Date: 2017–06–02
  4. By: Gabor Hunya (The Vienna Institute for International Economic Studies, wiiw); Monika Schwarzhappel (The Vienna Institute for International Economic Studies, wiiw)
    Abstract: The economic environment for foreign direct investment (FDI) has improved. A cautious upturn in economic activities across the Central, East and Southeast European (CESEE) region is based on expanding private consumption. Investments have started to recover, increasing opportunities for foreign business. Also, the most important foreign markets for CESEE products in Europe and overseas have stabilised, albeit amid increasing uncertainty. The CESEE region has maintained its cost competitiveness, despite surging wages and occasional labour shortages, by benefiting from considerable productivity improvements. FDI inflows to the CESEE countries increased by 45% in 2016, compared with the revised 2015 data. The invested amount of EUR 90 billion is the highest since 2008, marginally surpassing the inflows reported in 2011 and 2012. The 2016 recovery was 23% in the EU’s Central and East European region and almost 150% in the Commonwealth of Independent States (CIS) and Ukraine; meanwhile the Western Balkans and Turkey booked a decline of 25%. The 2016 changes were in just the opposite direction to 2015, when FDI in the Western Balkans and Turkey boomed, while it declined in the other two regions. A special section of this report analyses the position of Austria as investor and investment destination for CESEE countries. A separate section presents new features of greenfield investments in 2016 an increasing number of projects and higher capital investments that increasingly focused on the manufacturing sector. Forecasts for FDI in 2017 point upwards again, because the international environment is positive, although plagued by uncertainties, and also economic growth in most of CESEE is bound to be more robust than in the previous year. The second part of this report contains two sets of tables Tables I cover FDI flow and stock data, FDI flows by components and related income; Tables II provide detailed FDI data by economic activity and by country. The main sources of data are the central banks of the individual Central, East and Southeast European countries. The section ‘Methodological Explanations’ highlights important recent changes in reporting standards and their application in the wiiw FDI Database and wiiw FDI Report. The wiiw FDI Database is available online This online access with a modern query tool supports easy search and download of data. The wiiw FDI Database contains the full set of FDI data with time series starting form 1990 as far as available. Access to wiiw FDI Database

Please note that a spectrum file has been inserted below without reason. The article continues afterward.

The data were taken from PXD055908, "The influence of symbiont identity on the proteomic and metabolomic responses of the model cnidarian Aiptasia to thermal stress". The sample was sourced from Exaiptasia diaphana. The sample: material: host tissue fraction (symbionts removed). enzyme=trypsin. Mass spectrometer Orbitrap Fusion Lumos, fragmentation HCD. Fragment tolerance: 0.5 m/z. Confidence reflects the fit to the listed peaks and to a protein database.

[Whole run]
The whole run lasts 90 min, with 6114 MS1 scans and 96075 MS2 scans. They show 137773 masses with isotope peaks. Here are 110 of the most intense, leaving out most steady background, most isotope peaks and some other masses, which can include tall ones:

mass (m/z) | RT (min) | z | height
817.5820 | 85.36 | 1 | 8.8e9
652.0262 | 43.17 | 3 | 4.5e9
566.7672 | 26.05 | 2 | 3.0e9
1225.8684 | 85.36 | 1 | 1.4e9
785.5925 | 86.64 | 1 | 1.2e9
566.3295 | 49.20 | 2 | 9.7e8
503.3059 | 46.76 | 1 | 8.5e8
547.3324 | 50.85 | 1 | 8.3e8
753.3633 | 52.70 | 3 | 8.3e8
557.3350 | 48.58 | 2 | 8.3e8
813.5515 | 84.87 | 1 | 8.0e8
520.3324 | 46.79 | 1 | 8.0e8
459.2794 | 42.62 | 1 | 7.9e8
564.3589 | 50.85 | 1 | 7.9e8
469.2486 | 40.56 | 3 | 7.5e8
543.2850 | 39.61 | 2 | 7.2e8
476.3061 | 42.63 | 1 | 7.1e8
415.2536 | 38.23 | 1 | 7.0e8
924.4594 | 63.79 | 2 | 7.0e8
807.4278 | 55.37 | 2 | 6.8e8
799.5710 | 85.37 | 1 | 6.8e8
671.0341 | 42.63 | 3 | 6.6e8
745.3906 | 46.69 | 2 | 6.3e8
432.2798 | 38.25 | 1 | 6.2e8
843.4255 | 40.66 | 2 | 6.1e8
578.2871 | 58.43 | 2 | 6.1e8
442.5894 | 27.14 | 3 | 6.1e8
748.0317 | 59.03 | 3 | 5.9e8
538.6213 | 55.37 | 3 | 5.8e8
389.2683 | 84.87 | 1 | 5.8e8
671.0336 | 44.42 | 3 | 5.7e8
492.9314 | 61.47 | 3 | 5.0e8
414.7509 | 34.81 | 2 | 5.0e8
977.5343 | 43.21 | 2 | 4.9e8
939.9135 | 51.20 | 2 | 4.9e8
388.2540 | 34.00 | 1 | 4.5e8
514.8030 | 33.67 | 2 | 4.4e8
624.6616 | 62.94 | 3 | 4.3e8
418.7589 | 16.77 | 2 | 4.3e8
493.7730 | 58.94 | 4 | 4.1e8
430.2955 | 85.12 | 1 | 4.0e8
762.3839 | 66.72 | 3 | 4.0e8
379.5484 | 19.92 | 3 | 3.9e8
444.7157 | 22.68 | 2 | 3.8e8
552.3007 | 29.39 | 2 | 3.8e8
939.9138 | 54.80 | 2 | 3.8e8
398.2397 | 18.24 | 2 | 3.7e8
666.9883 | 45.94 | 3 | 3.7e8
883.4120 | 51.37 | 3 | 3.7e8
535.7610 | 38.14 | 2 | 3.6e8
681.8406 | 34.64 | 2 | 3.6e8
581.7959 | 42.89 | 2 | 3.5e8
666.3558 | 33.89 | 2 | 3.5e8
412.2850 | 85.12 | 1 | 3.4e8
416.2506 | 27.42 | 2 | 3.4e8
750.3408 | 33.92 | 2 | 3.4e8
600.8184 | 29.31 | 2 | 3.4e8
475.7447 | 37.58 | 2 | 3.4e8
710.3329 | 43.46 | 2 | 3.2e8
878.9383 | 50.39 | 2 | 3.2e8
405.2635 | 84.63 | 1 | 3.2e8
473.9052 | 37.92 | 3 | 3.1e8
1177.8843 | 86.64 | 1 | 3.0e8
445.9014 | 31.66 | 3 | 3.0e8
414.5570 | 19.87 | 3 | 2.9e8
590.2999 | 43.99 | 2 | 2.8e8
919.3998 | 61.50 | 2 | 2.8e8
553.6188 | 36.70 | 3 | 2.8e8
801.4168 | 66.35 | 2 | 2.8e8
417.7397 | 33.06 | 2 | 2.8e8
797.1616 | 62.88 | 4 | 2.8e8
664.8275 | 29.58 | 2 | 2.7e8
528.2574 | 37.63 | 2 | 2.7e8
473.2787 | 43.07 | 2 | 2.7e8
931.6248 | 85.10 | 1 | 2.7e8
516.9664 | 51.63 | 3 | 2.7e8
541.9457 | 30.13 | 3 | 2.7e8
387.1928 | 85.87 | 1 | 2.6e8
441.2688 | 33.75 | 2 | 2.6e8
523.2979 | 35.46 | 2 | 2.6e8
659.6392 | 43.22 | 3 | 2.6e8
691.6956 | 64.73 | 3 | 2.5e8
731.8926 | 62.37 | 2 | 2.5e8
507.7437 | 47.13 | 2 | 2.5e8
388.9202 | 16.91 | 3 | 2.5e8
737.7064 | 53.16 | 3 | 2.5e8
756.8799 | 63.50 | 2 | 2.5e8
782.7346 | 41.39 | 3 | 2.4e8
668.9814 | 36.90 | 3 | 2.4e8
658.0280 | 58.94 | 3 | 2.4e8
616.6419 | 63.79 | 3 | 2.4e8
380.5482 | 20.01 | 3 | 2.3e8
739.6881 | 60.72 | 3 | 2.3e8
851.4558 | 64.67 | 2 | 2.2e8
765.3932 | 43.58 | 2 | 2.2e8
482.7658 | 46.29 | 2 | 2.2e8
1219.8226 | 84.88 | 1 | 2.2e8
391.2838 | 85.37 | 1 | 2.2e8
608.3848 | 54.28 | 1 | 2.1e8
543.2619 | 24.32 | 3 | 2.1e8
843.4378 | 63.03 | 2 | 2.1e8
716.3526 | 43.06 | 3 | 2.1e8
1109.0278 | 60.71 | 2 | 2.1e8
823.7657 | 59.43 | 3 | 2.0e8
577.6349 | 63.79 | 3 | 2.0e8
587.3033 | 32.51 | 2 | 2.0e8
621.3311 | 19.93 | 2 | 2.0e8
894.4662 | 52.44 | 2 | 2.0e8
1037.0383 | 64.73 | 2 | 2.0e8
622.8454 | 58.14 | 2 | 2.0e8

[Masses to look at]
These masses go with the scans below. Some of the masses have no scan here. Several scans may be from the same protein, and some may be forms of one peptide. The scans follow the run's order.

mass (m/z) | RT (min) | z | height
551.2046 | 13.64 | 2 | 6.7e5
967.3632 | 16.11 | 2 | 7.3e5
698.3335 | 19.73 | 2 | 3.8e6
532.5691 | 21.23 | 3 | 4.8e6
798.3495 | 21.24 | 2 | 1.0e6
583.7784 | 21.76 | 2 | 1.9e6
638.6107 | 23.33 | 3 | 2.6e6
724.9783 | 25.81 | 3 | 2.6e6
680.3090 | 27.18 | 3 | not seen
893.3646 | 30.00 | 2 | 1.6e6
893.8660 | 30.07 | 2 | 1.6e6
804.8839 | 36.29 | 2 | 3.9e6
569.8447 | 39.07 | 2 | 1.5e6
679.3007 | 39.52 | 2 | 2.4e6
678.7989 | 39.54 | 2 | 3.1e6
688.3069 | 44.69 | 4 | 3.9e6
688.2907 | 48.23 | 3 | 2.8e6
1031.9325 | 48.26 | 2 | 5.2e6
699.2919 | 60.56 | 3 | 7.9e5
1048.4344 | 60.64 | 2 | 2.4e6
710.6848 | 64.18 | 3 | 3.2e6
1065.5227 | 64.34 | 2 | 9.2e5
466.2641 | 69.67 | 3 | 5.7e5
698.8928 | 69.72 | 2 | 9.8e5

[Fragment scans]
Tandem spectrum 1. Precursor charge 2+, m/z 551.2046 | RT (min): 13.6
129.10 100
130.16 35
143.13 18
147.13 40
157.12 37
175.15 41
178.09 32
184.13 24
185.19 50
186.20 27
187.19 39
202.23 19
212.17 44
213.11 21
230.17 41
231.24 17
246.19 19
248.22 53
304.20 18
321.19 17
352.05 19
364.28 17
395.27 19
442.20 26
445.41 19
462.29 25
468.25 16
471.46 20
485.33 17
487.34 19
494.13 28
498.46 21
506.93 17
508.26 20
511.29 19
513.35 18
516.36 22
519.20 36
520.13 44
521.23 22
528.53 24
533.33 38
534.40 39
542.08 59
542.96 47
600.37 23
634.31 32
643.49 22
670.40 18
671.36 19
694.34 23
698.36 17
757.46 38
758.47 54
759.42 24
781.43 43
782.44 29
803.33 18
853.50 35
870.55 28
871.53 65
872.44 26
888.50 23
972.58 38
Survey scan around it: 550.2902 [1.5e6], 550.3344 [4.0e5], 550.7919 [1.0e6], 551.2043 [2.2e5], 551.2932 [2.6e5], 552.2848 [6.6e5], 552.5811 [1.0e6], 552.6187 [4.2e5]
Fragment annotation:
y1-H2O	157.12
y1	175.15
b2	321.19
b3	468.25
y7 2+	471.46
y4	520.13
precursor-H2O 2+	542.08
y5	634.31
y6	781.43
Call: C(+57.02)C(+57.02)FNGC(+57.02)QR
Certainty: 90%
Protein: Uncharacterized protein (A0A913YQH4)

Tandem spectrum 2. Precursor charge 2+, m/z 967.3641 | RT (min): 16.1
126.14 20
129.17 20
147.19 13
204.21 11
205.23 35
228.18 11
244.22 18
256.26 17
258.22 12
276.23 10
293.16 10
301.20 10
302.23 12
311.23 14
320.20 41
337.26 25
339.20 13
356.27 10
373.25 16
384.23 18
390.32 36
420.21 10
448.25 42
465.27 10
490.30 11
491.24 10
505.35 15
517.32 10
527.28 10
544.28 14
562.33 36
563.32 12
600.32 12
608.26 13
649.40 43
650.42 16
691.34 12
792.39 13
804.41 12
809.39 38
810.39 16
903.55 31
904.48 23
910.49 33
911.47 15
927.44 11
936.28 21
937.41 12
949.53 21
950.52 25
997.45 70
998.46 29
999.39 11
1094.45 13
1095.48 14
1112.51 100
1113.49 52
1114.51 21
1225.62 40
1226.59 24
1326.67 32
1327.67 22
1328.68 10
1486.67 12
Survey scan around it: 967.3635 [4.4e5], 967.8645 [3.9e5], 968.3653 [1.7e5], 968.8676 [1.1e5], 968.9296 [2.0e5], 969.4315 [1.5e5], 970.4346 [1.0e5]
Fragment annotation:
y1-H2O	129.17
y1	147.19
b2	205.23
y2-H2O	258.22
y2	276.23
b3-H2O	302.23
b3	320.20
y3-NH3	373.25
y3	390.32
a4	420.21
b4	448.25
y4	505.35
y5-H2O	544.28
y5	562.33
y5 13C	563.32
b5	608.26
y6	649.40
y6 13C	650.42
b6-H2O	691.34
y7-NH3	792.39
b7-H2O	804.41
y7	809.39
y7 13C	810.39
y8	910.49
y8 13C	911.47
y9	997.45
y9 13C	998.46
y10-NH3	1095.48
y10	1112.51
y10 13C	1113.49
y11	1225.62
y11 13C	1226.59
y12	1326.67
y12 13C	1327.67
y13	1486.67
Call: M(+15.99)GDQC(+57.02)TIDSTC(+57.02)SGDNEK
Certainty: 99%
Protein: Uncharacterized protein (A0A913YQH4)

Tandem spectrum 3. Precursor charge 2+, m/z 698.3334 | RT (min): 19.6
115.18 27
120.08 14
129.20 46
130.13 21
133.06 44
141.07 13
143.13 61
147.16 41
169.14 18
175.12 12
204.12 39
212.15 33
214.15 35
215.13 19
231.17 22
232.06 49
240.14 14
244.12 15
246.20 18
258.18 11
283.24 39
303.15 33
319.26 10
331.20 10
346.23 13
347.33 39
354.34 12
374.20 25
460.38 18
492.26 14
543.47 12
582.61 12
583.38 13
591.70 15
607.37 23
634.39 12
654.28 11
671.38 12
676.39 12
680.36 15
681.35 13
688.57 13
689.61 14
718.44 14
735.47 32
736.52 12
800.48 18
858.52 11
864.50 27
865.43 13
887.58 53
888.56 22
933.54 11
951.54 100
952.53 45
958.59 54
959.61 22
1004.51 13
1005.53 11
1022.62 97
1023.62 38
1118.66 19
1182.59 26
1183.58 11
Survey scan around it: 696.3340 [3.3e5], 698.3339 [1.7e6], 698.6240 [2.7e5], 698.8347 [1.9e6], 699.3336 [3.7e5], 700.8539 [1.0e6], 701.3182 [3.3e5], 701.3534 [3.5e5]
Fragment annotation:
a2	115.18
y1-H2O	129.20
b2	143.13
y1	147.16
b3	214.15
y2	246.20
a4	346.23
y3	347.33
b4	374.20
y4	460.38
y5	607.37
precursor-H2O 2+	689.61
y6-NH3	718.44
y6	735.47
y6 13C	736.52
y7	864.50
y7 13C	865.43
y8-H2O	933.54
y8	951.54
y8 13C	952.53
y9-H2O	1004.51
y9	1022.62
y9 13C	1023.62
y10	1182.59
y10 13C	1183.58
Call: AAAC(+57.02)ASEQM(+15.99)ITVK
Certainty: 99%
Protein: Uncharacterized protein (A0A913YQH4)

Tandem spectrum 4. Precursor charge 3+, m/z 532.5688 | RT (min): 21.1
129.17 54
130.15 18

Keywords: foreign direct investment, balance of payments, FDI by form, income repatriation, statistics, new EU Member States, Central Europe, Southeast Europe, Western Balkans, China, Turkey, CIS, Russia, Ukraine
    JEL: C82 F21 O57 P23
    Date: 2017–06

General information on the NEP project can be found at For comments please write to the director of NEP, Marco Novarese at <>. Put “NEP” in the subject, otherwise your mail may be rejected.
NEP’s infrastructure is sponsored by the School of Economics and Finance of Massey University in New Zealand.